All night I’ve been trying to remember the name of the love song that Julia and I used to sing in Scooby’s singing voice—or what we imagined was Scooby’s singing voice. I can’t remember—can’t even conjure the tune in my mind, or the words, because my memory has vanished. I used to be able to make Julia laugh, singing Scooby’s lonely song, in his sincere, out of tune croon, too loud and high—and Scooby would come into the living room from the bedroom where he’d have been sleeping under the bed, his glorious tail wagging, hearing the song and the laughter. He knew the singing was about him, how his earnest innocence made us happy.

I am stuck here, in this past happiness, so recent that I still can’t believe it wouldn’t come back to me, if I were just lucky enough to stand in that room once more time, and sing that silly song. How is that I’m suffering over the loss of what made me happy? This must be like the grief of death.

Scoober-di

A louder, more aggressive dog like Scooby seemed harder to love than the others, because he scared people with his size and his barking, and he picked on the smaller, less powerful anies, like Bodhi and Scout. One time Scooby scared Bodhi so bad that she flew out of the pile of boxes she was hiding in in Julia’s and my bedroom, tried to jump up on the windowsill, misjudged, and went flying through the window of the loft, landing in the middle of our downstairs neighbors’ barbeque. Julia and I were standing there when this happened (we’d just moved in together—it was Independence Day), and we watched as Bodhi’s body hit the screen, popped it out of the window, hung there in space for a moment, and then dropped, like a parachutist without a parachute, out of sight. She survived.

Scoob and Deitch


The years went by, though, and Scooby got older and mellowed, and he became a guy particularly easy to love—that is, loving him was deep. The thing was, his initial aggression so clearly came out of fear and anxiety—he was such a sensitive dog, a rescue, so vulnerable of heart—and so when he calmed down, his true self, underneath all the bluster, was more heartbreaking and beautiful than if he’d been just an ordinary guy, with a thick skin and a mind of arrogant ignorance. He was a lesson in patience that way, a lesson in the rewards of sticking with. His love, strangely, felt real; it wasn’t about cookies and walks—it was about you and him.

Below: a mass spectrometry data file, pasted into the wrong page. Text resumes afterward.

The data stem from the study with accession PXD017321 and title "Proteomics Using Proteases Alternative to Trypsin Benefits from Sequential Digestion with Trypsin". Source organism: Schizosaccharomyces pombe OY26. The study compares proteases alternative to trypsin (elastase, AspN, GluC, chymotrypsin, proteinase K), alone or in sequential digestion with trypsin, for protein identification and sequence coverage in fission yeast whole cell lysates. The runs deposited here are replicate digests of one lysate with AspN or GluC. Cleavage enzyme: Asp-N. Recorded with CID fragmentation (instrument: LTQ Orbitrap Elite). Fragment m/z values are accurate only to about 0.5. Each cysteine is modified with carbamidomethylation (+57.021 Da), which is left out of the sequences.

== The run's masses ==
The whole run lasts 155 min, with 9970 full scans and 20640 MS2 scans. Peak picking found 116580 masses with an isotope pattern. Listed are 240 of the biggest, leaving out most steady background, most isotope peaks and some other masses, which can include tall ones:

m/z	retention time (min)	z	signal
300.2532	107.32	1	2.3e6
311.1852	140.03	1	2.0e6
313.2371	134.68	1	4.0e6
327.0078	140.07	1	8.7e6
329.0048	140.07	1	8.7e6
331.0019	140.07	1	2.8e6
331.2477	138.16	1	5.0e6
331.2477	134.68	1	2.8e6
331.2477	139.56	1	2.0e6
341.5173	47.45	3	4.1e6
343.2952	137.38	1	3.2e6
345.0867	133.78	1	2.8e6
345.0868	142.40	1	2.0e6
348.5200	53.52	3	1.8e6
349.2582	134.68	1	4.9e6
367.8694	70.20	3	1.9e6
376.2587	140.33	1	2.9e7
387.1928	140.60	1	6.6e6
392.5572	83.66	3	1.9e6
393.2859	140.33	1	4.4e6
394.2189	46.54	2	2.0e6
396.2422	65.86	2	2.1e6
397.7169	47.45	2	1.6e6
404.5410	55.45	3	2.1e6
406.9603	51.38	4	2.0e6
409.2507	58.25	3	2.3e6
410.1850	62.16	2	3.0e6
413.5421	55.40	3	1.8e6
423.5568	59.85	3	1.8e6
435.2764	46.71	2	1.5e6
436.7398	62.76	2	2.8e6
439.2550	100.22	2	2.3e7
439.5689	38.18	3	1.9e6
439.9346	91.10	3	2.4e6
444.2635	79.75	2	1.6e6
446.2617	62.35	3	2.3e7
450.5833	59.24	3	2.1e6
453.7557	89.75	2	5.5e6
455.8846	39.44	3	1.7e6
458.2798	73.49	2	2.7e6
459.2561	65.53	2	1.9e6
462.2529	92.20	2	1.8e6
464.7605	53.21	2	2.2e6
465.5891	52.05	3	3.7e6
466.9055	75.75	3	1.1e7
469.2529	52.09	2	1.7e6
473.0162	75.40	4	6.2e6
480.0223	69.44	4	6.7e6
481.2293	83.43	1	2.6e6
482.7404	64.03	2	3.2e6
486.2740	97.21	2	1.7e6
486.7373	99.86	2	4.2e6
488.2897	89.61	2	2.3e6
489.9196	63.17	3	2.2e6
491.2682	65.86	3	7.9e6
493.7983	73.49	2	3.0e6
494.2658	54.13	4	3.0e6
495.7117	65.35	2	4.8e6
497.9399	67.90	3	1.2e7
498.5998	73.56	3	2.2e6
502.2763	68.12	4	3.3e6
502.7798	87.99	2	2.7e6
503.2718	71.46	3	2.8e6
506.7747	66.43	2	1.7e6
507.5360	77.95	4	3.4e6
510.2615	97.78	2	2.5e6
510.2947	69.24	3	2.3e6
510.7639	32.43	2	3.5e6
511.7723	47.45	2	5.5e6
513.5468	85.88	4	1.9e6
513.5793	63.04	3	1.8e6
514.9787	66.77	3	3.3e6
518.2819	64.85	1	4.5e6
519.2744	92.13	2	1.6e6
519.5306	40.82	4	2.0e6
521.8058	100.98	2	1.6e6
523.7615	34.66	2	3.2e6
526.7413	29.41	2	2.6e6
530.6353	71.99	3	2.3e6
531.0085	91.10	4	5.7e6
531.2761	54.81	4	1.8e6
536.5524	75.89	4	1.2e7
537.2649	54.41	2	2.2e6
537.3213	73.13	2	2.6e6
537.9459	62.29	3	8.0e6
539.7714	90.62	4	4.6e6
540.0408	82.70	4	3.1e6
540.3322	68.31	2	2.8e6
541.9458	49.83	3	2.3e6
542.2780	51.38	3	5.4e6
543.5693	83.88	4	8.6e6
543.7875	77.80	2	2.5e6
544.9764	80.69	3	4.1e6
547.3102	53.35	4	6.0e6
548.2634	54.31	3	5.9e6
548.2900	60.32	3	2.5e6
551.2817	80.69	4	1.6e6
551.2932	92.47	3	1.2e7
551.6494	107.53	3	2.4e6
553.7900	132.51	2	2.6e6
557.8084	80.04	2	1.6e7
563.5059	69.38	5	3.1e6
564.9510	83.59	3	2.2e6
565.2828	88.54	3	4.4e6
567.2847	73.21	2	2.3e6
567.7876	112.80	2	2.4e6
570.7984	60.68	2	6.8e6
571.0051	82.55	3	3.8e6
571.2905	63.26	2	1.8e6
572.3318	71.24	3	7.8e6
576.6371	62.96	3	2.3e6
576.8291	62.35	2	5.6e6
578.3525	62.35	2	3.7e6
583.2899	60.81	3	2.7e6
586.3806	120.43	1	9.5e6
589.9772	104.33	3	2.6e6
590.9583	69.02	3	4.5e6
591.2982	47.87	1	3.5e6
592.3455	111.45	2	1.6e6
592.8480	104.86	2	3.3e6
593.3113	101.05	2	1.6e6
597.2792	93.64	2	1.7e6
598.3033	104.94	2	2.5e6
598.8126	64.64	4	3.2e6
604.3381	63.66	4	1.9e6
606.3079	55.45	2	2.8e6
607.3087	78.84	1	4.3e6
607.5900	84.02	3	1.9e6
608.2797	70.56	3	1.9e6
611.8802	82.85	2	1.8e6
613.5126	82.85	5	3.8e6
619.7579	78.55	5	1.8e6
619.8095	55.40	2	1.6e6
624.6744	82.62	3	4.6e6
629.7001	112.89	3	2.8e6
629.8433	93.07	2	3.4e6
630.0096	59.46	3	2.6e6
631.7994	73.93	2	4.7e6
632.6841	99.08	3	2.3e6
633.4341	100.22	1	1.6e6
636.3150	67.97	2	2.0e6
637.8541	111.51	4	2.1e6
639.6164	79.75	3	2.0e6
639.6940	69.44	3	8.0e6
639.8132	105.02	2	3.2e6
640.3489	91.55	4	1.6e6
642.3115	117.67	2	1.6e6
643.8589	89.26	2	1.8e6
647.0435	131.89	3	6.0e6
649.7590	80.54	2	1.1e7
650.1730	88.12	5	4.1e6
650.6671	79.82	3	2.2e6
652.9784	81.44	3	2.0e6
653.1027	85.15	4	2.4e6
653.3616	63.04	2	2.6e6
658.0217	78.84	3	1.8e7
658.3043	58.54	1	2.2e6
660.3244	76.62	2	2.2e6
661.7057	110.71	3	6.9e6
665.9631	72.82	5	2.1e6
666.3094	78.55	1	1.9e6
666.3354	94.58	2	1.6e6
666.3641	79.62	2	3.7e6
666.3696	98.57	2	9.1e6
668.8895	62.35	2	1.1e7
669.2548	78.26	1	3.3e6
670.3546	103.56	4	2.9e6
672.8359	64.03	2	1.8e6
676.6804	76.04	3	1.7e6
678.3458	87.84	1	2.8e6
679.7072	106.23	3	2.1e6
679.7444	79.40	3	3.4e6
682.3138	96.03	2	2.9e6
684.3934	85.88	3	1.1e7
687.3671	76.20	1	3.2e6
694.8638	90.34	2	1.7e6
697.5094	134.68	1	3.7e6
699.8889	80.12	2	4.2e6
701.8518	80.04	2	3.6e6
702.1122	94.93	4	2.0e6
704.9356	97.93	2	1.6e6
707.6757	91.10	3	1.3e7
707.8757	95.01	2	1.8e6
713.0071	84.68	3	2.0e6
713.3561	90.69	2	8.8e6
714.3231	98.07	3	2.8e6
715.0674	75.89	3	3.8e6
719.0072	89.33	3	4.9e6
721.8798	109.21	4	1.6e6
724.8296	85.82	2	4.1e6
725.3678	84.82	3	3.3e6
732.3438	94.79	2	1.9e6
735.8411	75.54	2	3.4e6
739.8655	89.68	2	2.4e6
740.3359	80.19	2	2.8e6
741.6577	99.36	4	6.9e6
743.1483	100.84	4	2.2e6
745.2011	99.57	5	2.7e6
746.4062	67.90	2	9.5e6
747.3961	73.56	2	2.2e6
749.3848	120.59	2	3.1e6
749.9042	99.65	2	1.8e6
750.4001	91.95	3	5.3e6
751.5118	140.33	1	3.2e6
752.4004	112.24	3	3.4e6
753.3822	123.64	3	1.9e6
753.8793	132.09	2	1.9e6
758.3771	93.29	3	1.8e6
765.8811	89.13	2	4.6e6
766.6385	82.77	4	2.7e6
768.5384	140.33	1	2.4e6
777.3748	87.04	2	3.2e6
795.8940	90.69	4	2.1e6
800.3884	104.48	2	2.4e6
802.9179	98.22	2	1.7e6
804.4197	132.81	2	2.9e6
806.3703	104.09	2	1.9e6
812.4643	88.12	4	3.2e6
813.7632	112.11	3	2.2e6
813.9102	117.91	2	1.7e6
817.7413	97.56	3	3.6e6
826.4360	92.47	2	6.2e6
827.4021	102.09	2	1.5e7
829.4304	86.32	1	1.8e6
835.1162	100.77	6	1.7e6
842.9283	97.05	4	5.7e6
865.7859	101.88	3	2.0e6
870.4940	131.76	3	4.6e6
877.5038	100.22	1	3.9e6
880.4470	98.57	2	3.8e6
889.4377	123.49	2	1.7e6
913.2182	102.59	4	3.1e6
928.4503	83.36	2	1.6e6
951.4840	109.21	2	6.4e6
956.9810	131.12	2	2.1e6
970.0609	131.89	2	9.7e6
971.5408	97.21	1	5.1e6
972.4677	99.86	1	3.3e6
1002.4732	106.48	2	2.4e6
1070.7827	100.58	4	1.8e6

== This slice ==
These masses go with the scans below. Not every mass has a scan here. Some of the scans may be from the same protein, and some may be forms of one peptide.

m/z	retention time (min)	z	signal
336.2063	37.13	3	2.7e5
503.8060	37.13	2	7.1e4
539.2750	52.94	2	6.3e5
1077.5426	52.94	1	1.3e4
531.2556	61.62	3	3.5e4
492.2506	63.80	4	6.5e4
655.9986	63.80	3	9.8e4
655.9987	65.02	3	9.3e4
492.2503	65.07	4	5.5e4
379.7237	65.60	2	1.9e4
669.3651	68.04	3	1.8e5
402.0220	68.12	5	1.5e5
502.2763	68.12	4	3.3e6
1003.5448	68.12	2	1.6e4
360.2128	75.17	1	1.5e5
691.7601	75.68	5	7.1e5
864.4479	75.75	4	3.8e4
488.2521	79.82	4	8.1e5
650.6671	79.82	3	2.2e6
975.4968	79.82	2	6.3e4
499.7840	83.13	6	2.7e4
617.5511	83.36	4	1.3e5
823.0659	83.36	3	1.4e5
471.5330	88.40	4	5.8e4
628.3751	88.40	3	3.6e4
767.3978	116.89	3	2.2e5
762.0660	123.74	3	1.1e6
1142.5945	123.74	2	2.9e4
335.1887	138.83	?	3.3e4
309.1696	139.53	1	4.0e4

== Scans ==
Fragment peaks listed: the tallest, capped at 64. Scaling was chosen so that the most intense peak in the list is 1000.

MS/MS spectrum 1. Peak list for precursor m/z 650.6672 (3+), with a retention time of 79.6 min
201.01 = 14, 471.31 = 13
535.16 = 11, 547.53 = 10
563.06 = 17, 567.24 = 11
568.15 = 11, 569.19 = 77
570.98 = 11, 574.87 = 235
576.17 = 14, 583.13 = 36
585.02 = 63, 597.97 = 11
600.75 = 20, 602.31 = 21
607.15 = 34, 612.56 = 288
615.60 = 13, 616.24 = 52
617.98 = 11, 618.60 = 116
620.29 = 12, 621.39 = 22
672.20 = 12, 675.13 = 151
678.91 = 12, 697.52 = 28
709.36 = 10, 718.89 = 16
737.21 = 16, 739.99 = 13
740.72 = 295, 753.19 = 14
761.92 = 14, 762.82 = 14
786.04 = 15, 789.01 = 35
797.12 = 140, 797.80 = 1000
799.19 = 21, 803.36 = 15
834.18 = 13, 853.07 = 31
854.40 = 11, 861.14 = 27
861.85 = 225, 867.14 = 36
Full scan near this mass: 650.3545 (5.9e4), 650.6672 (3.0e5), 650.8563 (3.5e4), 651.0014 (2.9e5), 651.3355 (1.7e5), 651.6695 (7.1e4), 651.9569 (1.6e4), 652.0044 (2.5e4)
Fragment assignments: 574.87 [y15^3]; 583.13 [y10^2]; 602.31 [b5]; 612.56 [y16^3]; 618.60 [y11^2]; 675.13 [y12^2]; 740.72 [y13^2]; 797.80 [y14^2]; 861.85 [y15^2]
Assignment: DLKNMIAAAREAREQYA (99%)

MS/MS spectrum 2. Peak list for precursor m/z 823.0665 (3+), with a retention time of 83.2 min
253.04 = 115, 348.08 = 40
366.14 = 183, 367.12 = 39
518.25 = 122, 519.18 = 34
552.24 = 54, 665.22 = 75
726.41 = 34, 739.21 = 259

Good journey, Scoob. Thank you for every single bit of it.

P.S. Here’s a song for Scooby (it’s one of his):

Chris, 15

We had no reason to be friends, this boy Chris and I. He was a jock, a class clown, a guy who drank beer and got Bs, maybe Cs. His friends sat somewhere else in the cafeteria, who knows where. He lived in a modest house with his big family. He could balance a spinning basketball on his finger for forever; the toe of one of his Cons was worn from dragging it every time he made a jumpshot. I was a freak, a smart girl. My family was coming apart. I had been suspended from school twice: once for wearing overalls, once for refusing to salute the flag. For some reason, we started talking on the playground at lunch.